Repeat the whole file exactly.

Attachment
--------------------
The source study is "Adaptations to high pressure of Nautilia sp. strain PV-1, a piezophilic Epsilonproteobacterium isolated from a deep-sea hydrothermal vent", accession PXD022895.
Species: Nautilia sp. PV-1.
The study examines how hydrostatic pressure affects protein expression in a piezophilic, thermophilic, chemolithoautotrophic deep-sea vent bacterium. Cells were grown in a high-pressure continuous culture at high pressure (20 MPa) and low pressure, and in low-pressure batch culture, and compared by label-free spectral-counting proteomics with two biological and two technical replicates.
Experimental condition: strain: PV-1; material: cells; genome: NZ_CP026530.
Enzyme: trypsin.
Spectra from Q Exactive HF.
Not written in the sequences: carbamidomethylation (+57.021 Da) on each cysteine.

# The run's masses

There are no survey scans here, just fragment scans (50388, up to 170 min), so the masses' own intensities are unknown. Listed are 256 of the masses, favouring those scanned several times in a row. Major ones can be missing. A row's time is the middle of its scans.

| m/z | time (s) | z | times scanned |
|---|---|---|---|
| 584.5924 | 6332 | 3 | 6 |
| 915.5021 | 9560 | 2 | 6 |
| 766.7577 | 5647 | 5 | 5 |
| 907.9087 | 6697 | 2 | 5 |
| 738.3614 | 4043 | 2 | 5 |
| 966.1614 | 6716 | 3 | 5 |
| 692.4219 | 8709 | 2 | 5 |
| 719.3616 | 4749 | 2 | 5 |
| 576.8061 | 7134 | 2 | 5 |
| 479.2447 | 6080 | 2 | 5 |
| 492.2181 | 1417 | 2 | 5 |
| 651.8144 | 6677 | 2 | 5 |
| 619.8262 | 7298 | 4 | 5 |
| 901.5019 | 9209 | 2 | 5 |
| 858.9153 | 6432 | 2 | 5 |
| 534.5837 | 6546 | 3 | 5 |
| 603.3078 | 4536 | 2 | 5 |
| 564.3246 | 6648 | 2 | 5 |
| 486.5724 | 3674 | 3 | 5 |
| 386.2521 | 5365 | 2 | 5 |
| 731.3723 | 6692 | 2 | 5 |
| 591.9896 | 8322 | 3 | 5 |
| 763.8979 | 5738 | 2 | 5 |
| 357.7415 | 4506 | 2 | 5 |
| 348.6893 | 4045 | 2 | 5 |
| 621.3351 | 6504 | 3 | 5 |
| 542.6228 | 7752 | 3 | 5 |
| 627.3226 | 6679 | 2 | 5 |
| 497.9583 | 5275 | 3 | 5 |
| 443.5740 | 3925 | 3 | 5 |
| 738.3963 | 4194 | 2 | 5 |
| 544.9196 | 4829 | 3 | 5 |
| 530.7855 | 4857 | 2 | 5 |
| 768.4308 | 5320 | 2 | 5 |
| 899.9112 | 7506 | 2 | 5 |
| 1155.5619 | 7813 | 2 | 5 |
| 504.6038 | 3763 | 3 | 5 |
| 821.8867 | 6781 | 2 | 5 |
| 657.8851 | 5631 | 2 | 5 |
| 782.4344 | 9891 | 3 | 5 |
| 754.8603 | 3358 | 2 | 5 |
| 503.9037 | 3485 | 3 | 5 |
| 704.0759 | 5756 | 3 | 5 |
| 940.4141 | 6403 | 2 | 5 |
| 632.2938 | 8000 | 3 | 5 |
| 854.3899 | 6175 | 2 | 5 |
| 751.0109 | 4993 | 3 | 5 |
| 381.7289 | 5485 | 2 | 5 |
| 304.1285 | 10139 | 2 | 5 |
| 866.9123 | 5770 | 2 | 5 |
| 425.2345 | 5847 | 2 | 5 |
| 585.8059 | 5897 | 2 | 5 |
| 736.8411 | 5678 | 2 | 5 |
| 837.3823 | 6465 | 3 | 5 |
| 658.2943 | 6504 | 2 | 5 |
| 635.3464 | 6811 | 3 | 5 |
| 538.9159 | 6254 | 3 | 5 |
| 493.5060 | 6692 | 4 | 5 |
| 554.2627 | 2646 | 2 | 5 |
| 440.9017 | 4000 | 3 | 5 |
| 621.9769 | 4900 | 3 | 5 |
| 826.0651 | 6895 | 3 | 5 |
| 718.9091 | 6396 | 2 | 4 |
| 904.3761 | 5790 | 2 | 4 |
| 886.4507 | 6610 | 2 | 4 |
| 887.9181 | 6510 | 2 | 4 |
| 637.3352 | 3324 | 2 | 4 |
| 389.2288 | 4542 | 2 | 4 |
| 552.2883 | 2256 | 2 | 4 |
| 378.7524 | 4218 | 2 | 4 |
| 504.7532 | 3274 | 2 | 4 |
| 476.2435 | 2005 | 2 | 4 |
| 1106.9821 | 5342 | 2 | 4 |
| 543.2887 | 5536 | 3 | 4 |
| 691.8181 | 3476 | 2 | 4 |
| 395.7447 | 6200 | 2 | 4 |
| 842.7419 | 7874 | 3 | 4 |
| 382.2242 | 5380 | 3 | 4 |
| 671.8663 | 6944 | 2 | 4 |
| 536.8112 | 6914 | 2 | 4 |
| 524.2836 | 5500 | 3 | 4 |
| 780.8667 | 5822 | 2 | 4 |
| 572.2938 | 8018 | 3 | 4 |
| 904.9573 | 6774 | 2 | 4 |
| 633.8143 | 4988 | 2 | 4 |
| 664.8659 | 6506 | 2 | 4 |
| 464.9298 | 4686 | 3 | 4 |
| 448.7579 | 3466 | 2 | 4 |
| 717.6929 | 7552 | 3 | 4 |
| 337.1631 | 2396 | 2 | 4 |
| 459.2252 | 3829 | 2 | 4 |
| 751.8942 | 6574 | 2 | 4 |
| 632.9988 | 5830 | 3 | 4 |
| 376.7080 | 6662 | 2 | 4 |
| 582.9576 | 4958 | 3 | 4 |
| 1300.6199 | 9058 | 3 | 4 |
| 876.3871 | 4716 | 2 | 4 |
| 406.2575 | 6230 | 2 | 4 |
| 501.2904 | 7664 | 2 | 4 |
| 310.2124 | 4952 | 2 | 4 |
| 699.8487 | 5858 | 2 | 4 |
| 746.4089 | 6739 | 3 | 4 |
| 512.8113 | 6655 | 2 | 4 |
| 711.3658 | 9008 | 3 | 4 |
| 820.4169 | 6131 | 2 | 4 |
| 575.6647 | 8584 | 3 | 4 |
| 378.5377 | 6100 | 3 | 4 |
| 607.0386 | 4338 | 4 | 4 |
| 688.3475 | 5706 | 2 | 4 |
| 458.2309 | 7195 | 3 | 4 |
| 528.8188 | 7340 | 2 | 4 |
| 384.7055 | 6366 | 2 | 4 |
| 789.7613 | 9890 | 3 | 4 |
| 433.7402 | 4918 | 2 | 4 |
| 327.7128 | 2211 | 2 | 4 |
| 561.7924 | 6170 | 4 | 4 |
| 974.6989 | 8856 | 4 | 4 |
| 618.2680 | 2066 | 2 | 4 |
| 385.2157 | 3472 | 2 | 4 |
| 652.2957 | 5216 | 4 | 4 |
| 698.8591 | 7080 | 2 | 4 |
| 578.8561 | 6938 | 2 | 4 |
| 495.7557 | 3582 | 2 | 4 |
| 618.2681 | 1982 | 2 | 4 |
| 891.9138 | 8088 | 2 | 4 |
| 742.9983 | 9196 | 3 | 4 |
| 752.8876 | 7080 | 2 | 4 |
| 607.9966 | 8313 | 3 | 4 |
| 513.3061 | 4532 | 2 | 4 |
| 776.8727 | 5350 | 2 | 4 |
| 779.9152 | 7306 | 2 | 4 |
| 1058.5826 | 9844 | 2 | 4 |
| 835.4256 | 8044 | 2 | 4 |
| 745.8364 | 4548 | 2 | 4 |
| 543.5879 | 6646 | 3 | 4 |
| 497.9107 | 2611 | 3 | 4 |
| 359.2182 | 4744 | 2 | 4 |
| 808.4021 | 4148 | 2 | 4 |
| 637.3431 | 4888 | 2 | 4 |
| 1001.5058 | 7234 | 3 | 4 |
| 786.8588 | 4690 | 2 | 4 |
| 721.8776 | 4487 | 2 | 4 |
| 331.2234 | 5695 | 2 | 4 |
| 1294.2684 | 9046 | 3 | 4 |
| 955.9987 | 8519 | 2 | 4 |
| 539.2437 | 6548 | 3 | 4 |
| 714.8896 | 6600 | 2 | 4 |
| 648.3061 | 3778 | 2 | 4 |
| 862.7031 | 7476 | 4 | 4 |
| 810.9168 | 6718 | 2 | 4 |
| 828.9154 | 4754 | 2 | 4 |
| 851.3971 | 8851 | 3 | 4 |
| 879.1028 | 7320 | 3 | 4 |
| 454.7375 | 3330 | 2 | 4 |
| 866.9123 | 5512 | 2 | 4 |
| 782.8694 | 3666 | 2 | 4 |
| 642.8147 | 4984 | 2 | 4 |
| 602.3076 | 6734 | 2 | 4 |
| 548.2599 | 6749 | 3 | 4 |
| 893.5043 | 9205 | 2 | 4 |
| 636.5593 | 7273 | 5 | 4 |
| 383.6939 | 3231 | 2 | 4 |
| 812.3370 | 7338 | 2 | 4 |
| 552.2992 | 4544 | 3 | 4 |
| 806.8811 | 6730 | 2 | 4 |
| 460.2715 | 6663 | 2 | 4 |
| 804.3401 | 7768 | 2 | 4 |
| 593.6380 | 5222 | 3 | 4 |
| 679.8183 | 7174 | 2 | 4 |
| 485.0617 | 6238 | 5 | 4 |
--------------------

The source study is "Adaptations to high pressure of Nautilia sp. strain PV-1, a piezophilic Epsilonproteobacterium isolated from a deep-sea hydrothermal vent", accession PXD022895.
Species: Nautilia sp. PV-1.
The study examines how hydrostatic pressure affects protein expression in a piezophilic, thermophilic, chemolithoautotrophic deep-sea vent bacterium. Cells were grown in a high-pressure continuous culture at high pressure (20 MPa) and low pressure, and in low-pressure batch culture, and compared by label-free spectral-counting proteomics with two biological and two technical replicates.
Experimental condition: strain: PV-1; material: cells; genome: NZ_CP026530.
Enzyme: trypsin.
Spectra from Q Exactive HF.
Not written in the sequences: carbamidomethylation (+57.021 Da) on each cysteine.

# The run's masses

There are no survey scans here, just fragment scans (50388, up to 170 min), so the masses' own intensities are unknown. Listed are 256 of the masses, favouring those scanned several times in a row. Major ones can be missing. A row's time is the middle of its scans.

| m/z | time (s) | z | times scanned |
|---|---|---|---|
| 584.5924 | 6332 | 3 | 6 |
| 915.5021 | 9560 | 2 | 6 |
| 766.7577 | 5647 | 5 | 5 |
| 907.9087 | 6697 | 2 | 5 |
| 738.3614 | 4043 | 2 | 5 |
| 966.1614 | 6716 | 3 | 5 |
| 692.4219 | 8709 | 2 | 5 |
| 719.3616 | 4749 | 2 | 5 |
| 576.8061 | 7134 | 2 | 5 |
| 479.2447 | 6080 | 2 | 5 |
| 492.2181 | 1417 | 2 | 5 |
| 651.8144 | 6677 | 2 | 5 |
| 619.8262 | 7298 | 4 | 5 |
| 901.5019 | 9209 | 2 | 5 |
| 858.9153 | 6432 | 2 | 5 |
| 534.5837 | 6546 | 3 | 5 |
| 603.3078 | 4536 | 2 | 5 |
| 564.3246 | 6648 | 2 | 5 |
| 486.5724 | 3674 | 3 | 5 |
| 386.2521 | 5365 | 2 | 5 |
| 731.3723 | 6692 | 2 | 5 |
| 591.9896 | 8322 | 3 | 5 |
| 763.8979 | 5738 | 2 | 5 |
| 357.7415 | 4506 | 2 | 5 |
| 348.6893 | 4045 | 2 | 5 |
| 621.3351 | 6504 | 3 | 5 |
| 542.6228 | 7752 | 3 | 5 |
| 627.3226 | 6679 | 2 | 5 |
| 497.9583 | 5275 | 3 | 5 |
| 443.5740 | 3925 | 3 | 5 |
| 738.3963 | 4194 | 2 | 5 |
| 544.9196 | 4829 | 3 | 5 |
| 530.7855 | 4857 | 2 | 5 |
| 768.4308 | 5320 | 2 | 5 |
| 899.9112 | 7506 | 2 | 5 |
| 1155.5619 | 7813 | 2 | 5 |
| 504.6038 | 3763 | 3 | 5 |
| 821.8867 | 6781 | 2 | 5 |
| 657.8851 | 5631 | 2 | 5 |
| 782.4344 | 9891 | 3 | 5 |
| 754.8603 | 3358 | 2 | 5 |
| 503.9037 | 3485 | 3 | 5 |
| 704.0759 | 5756 | 3 | 5 |
| 940.4141 | 6403 | 2 | 5 |
| 632.2938 | 8000 | 3 | 5 |
| 854.3899 | 6175 | 2 | 5 |
| 751.0109 | 4993 | 3 | 5 |
| 381.7289 | 5485 | 2 | 5 |
| 304.1285 | 10139 | 2 | 5 |
| 866.9123 | 5770 | 2 | 5 |
| 425.2345 | 5847 | 2 | 5 |
| 585.8059 | 5897 | 2 | 5 |
| 736.8411 | 5678 | 2 | 5 |
| 837.3823 | 6465 | 3 | 5 |
| 658.2943 | 6504 | 2 | 5 |
| 635.3464 | 6811 | 3 | 5 |
| 538.9159 | 6254 | 3 | 5 |
| 493.5060 | 6692 | 4 | 5 |
| 554.2627 | 2646 | 2 | 5 |
| 440.9017 | 4000 | 3 | 5 |
| 621.9769 | 4900 | 3 | 5 |
| 826.0651 | 6895 | 3 | 5 |
| 718.9091 | 6396 | 2 | 4 |
| 904.3761 | 5790 | 2 | 4 |
| 886.4507 | 6610 | 2 | 4 |
| 887.9181 | 6510 | 2 | 4 |
| 637.3352 | 3324 | 2 | 4 |
| 389.2288 | 4542 | 2 | 4 |
| 552.2883 | 2256 | 2 | 4 |
| 378.7524 | 4218 | 2 | 4 |
| 504.7532 | 3274 | 2 | 4 |
| 476.2435 | 2005 | 2 | 4 |
| 1106.9821 | 5342 | 2 | 4 |
| 543.2887 | 5536 | 3 | 4 |
| 691.8181 | 3476 | 2 | 4 |
| 395.7447 | 6200 | 2 | 4 |
| 842.7419 | 7874 | 3 | 4 |
| 382.2242 | 5380 | 3 | 4 |
| 671.8663 | 6944 | 2 | 4 |
| 536.8112 | 6914 | 2 | 4 |
| 524.2836 | 5500 | 3 | 4 |
| 780.8667 | 5822 | 2 | 4 |
| 572.2938 | 8018 | 3 | 4 |
| 904.9573 | 6774 | 2 | 4 |
| 633.8143 | 4988 | 2 | 4 |
| 664.8659 | 6506 | 2 | 4 |
| 464.9298 | 4686 | 3 | 4 |
| 448.7579 | 3466 | 2 | 4 |
| 717.6929 | 7552 | 3 | 4 |
| 337.1631 | 2396 | 2 | 4 |
| 459.2252 | 3829 | 2 | 4 |
| 751.8942 | 6574 | 2 | 4 |
| 632.9988 | 5830 | 3 | 4 |
| 376.7080 | 6662 | 2 | 4 |
| 582.9576 | 4958 | 3 | 4 |
| 1300.6199 | 9058 | 3 | 4 |
| 876.3871 | 4716 | 2 | 4 |
| 406.2575 | 6230 | 2 | 4 |
| 501.2904 | 7664 | 2 | 4 |
| 310.2124 | 4952 | 2 | 4 |
| 699.8487 | 5858 | 2 | 4 |
| 746.4089 | 6739 | 3 | 4 |
| 512.8113 | 6655 | 2 | 4 |
| 711.3658 | 9008 | 3 | 4 |
| 820.4169 | 6131 | 2 | 4 |
| 575.6647 | 8584 | 3 | 4 |
| 378.5377 | 6100 | 3 | 4 |
| 607.0386 | 4338 | 4 | 4 |
| 688.3475 | 5706 | 2 | 4 |
| 458.2309 | 7195 | 3 | 4 |
| 528.8188 | 7340 | 2 | 4 |
| 384.7055 | 6366 | 2 | 4 |
| 789.7613 | 9890 | 3 | 4 |
| 433.7402 | 4918 | 2 | 4 |
| 327.7128 | 2211 | 2 | 4 |
| 561.7924 | 6170 | 4 | 4 |
| 974.6989 | 8856 | 4 | 4 |
| 618.2680 | 2066 | 2 | 4 |
| 385.2157 | 3472 | 2 | 4 |
| 652.2957 | 5216 | 4 | 4 |
| 698.8591 | 7080 | 2 | 4 |
| 578.8561 | 6938 | 2 | 4 |
| 495.7557 | 3582 | 2 | 4 |
| 618.2681 | 1982 | 2 | 4 |
| 891.9138 | 8088 | 2 | 4 |
| 742.9983 | 9196 | 3 | 4 |
| 752.8876 | 7080 | 2 | 4 |
| 607.9966 | 8313 | 3 | 4 |
| 513.3061 | 4532 | 2 | 4 |
| 776.8727 | 5350 | 2 | 4 |
| 779.9152 | 7306 | 2 | 4 |
| 1058.5826 | 9844 | 2 | 4 |
| 835.4256 | 8044 | 2 | 4 |
| 745.8364 | 4548 | 2 | 4 |
| 543.5879 | 6646 | 3 | 4 |
| 497.9107 | 2611 | 3 | 4 |
| 359.2182 | 4744 | 2 | 4 |
| 808.4021 | 4148 | 2 | 4 |
| 637.3431 | 4888 | 2 | 4 |
| 1001.5058 | 7234 | 3 | 4 |
| 786.8588 | 4690 | 2 | 4 |
| 721.8776 | 4487 | 2 | 4 |
| 331.2234 | 5695 | 2 | 4 |
| 1294.2684 | 9046 | 3 | 4 |
| 955.9987 | 8519 | 2 | 4 |
| 539.2437 | 6548 | 3 | 4 |
| 714.8896 | 6600 | 2 | 4 |
| 648.3061 | 3778 | 2 | 4 |
| 862.7031 | 7476 | 4 | 4 |
| 810.9168 | 6718 | 2 | 4 |
| 828.9154 | 4754 | 2 | 4 |
| 851.3971 | 8851 | 3 | 4 |
| 879.1028 | 7320 | 3 | 4 |
| 454.7375 | 3330 | 2 | 4 |
| 866.9123 | 5512 | 2 | 4 |
| 782.8694 | 3666 | 2 | 4 |
| 642.8147 | 4984 | 2 | 4 |
| 602.3076 | 6734 | 2 | 4 |
| 548.2599 | 6749 | 3 | 4 |
| 893.5043 | 9205 | 2 | 4 |
| 636.5593 | 7273 | 5 | 4 |
| 383.6939 | 3231 | 2 | 4 |
| 812.3370 | 7338 | 2 | 4 |
| 552.2992 | 4544 | 3 | 4 |
| 806.8811 | 6730 | 2 | 4 |
| 460.2715 | 6663 | 2 | 4 |
| 804.3401 | 7768 | 2 | 4 |
| 593.6380 | 5222 | 3 | 4 |
| 679.8183 | 7174 | 2 | 4 |
| 485.0617 | 6238 | 5 | 4 |